Change is under way in the Middle East

That fear and the consequent anger of a younger generation will not easily be erased. My concern is compounded by the fact that educational opportunities are in short supply – UNRWA has turned away 40,000 Gaza school children for lack of space – and the world is closed off to us by the Israeli siege in which the United States is complicit. Unemployment is at a crushing 40 percent and 80 percent of Gazans are now dependent on aid. 
Following Israel’s killing of nine passengers on the Mavi Marmara bearing humanitarian supplies to Gaza, the Israeli government announced under tremendous international pressure that it would ease the siege. Great public relations, but with very little follow through. 
Here, under the “easing” siege we continue to suffer. And the word is only trickling out that our situation has changed more in word than in deed. In a late November report by 22 international organizations on the ongoing siege, Kate Allen, Amnesty International UK Director, stated, “The only real easing has been the easing of pressure on the Israeli authorities to end this cruel and illegal practice.”
When President Obama gave his speech in Cairo in June 2009 hope in the Middle East surged.  But where are we now?
We are at a critical historical juncture witnessing possibly the last chance for Israel and Palestinians to live in peace and security. Tragically, the Israeli rejection of the Obama offer of political and military support in return for a freeze of the Jewish settlements being built on the West Bank has dealt a severe blow to our hopes.   
Yet we cannot afford to lose all hope here in Gaza. There is much happening in Israel and in Jewish communities abroad. Jews are voicing their concerns, and even staunch supporters of Israel like Thomas Friedman are calling on Israel to wake up. Israel needs to be rescued from itself. With brave supporters the world over, my hope is still strong despite the efforts of the Israeli government to crush the chances of peace.
Why do I and other Palestinians retain this reserve of determination and optimism? It flows from the deep belief that our cause is just and it is our moral right and duty to resist the injustice of uprooting and military occupation. We believe that we are equals of Jews, no better and no worse. And we know our history. Gaza is one of the oldest cities in history and has witnessed in its thousands of years much devastation yet has survived. Barak may have changed the rules of the game, but his harsh new rules were still unable to overcome the steadfast Palestinian resolution to live in freedom.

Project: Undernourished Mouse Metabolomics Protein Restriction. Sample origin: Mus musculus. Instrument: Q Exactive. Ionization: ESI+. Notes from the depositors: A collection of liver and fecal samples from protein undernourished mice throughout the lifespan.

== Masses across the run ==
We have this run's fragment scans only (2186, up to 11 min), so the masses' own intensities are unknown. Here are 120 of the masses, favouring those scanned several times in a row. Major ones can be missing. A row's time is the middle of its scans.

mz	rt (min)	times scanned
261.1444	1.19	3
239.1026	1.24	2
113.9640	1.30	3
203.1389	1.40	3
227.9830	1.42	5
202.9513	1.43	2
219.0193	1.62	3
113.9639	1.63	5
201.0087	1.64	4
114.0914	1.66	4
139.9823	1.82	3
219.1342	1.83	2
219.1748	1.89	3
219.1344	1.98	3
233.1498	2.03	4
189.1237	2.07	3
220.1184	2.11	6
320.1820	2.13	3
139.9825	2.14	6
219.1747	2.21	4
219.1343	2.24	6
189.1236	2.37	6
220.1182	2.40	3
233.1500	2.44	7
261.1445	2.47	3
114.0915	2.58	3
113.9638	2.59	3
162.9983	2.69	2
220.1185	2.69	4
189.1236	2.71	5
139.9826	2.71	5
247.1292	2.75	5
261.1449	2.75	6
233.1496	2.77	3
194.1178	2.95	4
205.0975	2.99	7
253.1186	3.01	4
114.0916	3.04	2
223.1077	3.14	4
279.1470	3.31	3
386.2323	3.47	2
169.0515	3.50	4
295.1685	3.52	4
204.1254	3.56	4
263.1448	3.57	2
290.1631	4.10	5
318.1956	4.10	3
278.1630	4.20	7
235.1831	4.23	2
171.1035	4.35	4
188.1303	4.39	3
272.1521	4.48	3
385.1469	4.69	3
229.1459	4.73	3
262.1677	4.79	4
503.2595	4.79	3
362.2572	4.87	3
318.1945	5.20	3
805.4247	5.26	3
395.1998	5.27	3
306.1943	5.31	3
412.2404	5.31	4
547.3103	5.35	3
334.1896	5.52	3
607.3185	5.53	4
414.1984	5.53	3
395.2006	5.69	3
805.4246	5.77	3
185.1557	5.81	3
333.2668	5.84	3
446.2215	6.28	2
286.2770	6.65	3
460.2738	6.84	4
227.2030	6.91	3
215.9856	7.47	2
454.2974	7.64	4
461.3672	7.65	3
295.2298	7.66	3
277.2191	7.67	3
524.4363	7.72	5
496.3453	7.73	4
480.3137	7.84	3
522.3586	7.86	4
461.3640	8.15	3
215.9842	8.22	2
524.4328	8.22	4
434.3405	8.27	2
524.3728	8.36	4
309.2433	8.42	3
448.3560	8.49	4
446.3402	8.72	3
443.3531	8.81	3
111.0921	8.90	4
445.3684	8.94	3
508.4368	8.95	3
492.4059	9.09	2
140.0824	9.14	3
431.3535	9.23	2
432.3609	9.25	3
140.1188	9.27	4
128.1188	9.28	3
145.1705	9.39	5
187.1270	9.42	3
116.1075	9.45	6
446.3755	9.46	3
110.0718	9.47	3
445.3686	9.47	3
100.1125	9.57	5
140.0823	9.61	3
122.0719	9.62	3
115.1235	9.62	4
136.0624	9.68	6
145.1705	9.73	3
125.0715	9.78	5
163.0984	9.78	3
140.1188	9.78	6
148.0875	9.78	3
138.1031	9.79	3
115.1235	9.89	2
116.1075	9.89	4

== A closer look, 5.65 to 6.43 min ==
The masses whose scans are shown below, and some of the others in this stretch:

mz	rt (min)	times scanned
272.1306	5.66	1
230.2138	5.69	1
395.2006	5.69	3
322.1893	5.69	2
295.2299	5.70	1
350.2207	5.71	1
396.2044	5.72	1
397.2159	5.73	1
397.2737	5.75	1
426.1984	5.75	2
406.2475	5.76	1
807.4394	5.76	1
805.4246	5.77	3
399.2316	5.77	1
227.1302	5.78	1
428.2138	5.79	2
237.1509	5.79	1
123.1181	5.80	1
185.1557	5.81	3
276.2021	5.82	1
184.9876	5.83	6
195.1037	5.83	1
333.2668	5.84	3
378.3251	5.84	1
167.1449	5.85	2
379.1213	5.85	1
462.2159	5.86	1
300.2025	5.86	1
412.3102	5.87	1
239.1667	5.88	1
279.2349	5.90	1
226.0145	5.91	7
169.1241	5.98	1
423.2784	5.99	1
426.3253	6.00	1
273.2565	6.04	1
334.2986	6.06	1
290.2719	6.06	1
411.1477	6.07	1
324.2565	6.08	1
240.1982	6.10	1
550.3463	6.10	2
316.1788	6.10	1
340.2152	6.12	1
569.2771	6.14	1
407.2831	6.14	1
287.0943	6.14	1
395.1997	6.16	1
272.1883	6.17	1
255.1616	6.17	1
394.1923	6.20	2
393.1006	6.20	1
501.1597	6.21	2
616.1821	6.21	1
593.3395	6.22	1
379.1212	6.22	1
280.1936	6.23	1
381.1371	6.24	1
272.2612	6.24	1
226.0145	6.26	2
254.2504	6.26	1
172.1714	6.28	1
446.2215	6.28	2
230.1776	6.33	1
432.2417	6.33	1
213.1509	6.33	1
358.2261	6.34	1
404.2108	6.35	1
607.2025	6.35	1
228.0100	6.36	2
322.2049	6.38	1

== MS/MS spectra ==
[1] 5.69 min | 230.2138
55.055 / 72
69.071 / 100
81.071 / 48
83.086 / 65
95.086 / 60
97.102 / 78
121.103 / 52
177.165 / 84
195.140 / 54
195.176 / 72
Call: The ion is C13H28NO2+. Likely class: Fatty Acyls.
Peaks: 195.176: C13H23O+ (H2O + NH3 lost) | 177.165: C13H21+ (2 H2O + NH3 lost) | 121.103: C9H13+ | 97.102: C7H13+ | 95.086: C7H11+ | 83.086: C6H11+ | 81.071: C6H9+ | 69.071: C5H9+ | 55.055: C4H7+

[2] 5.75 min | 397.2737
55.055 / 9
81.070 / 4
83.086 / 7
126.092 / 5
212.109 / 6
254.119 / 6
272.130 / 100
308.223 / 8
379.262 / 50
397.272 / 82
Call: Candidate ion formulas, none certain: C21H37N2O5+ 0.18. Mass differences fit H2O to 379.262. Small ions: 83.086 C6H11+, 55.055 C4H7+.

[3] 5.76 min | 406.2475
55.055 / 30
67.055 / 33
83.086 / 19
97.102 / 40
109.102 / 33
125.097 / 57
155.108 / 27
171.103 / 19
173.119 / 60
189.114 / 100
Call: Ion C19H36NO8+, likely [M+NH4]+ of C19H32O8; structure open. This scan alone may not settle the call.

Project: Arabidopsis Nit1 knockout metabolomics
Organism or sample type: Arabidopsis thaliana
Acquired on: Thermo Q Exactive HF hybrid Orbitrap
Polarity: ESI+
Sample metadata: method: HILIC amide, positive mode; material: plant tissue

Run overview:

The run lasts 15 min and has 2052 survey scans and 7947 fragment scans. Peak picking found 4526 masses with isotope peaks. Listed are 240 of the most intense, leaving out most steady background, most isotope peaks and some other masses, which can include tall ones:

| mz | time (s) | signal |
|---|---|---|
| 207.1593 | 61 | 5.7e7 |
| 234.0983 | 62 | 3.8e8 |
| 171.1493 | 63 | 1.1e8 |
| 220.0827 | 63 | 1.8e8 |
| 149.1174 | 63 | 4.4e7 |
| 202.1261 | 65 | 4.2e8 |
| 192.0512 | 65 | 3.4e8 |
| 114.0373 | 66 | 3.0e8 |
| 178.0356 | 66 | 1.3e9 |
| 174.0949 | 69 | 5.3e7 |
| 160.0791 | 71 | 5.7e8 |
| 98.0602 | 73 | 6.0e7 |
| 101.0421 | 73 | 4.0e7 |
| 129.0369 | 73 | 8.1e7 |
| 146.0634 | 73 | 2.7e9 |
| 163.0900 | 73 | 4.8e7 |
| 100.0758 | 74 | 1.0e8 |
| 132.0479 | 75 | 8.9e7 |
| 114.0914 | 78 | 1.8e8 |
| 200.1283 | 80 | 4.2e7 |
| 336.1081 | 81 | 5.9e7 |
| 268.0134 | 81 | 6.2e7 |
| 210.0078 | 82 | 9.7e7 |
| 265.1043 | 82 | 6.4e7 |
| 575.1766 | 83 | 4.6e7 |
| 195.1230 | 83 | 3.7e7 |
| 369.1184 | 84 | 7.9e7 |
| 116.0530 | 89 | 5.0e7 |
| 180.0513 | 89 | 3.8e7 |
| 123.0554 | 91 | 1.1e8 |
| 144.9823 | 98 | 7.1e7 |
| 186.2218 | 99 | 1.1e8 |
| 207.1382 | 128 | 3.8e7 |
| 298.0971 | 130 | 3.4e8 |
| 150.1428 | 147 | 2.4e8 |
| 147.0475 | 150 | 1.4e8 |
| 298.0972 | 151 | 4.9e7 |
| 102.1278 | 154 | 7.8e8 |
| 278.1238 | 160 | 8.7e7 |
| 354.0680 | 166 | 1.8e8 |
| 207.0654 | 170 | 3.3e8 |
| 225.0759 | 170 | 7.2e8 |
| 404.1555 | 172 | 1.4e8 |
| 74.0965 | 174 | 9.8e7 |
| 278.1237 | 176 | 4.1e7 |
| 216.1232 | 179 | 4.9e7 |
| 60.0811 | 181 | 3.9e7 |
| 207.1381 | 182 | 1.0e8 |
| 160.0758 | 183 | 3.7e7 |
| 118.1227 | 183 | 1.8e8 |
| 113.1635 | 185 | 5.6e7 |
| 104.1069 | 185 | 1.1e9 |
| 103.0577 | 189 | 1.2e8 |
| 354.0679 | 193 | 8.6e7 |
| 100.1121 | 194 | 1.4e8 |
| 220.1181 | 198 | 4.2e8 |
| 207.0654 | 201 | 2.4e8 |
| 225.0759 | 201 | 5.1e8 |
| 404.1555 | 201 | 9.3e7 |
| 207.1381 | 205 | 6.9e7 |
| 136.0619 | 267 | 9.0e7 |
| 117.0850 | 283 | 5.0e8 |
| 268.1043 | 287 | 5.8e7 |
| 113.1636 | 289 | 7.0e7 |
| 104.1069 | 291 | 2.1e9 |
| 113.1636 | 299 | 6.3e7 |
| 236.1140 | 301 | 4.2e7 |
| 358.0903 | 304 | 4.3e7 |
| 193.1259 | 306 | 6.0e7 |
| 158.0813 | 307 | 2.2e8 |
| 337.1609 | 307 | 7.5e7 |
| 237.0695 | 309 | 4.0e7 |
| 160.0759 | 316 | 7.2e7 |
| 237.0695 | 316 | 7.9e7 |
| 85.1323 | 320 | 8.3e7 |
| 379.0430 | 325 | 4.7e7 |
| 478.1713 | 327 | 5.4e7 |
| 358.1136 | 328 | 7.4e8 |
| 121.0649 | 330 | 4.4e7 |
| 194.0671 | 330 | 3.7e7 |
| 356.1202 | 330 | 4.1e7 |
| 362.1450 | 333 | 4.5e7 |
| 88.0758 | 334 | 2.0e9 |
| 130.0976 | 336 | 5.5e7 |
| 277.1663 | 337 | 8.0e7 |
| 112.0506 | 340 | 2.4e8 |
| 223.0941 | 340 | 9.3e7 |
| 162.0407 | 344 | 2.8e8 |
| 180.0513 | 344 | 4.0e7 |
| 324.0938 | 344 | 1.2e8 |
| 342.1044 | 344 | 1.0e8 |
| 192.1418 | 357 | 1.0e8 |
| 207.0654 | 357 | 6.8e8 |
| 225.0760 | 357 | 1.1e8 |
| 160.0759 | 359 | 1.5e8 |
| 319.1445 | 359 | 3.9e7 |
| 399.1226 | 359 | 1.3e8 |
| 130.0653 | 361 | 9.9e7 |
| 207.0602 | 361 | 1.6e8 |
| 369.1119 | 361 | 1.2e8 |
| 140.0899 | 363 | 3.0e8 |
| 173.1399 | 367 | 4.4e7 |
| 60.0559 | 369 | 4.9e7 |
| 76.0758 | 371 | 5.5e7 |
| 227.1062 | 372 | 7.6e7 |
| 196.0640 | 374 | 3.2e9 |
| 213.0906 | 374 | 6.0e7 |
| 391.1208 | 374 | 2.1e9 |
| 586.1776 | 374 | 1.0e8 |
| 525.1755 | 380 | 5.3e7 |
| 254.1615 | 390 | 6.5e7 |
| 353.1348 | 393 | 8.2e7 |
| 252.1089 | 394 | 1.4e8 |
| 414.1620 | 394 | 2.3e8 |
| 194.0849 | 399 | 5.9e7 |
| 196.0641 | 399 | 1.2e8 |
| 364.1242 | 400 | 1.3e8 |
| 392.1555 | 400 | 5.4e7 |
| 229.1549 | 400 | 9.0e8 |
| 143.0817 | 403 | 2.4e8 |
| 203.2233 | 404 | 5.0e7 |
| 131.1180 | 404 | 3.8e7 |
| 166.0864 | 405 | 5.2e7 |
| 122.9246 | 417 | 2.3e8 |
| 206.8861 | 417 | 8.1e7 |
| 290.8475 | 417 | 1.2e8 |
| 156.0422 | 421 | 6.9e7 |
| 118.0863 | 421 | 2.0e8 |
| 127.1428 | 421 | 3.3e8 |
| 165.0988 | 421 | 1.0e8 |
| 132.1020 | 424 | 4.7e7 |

After two years of disappointment and disillusionment with President Obama, an opportunity exists for a bold move that can achieve the needed breakthrough. Obama can go to the Knesset and tell Israelis that the United States strongly supports their security and their right to live side by side with a sovereign Palestinian state. And the next day he should go to Bethlehem, and with the wall as his backdrop, tell Palestinians he supports our right to live in freedom, unburdened by occupation and impediments to worship freely in Jerusalem.
The key, however, would be in what comes next: the courage to pursue the path of making peace in the face of lobbyists, warmongers, and extremists. The peace process and the hope of the U.S. playing the honest broker are viewed as fiction. This is the last chance for Israel to strike a two-state agreement as no Palestinian will take the place of a conciliatory President Mahmoud Abbas. 
As we entered the New Year, the mood in the region was one of despondency and fatalistic resignation that the status quo would prevail. There is enormous concern that the Israeli occupation will continue with oppressive brutality and pave the way for fresh confrontation. But events in Tunisia and Egypt also provide cause for new hope. The corrupt and oppressive can be thrown out with amazing speed when people march and the world pays attention. So, too, may it yet prove for the Israeli occupation.
Change, and not necessarily President Obama’s, is on the way.  The rising tensions are providing new impetus to an international campaign of boycott, divestment, and sanctions directed at Israel’s violations of international law along with a call for a one-state solution with equal rights for all.
Dr. Eyad El-Sarraj is a psychiatrist and political analyst living in Gaza. His son, Wasseem, accepted the Olof Palme prize in his place last week in the Swedish parliament.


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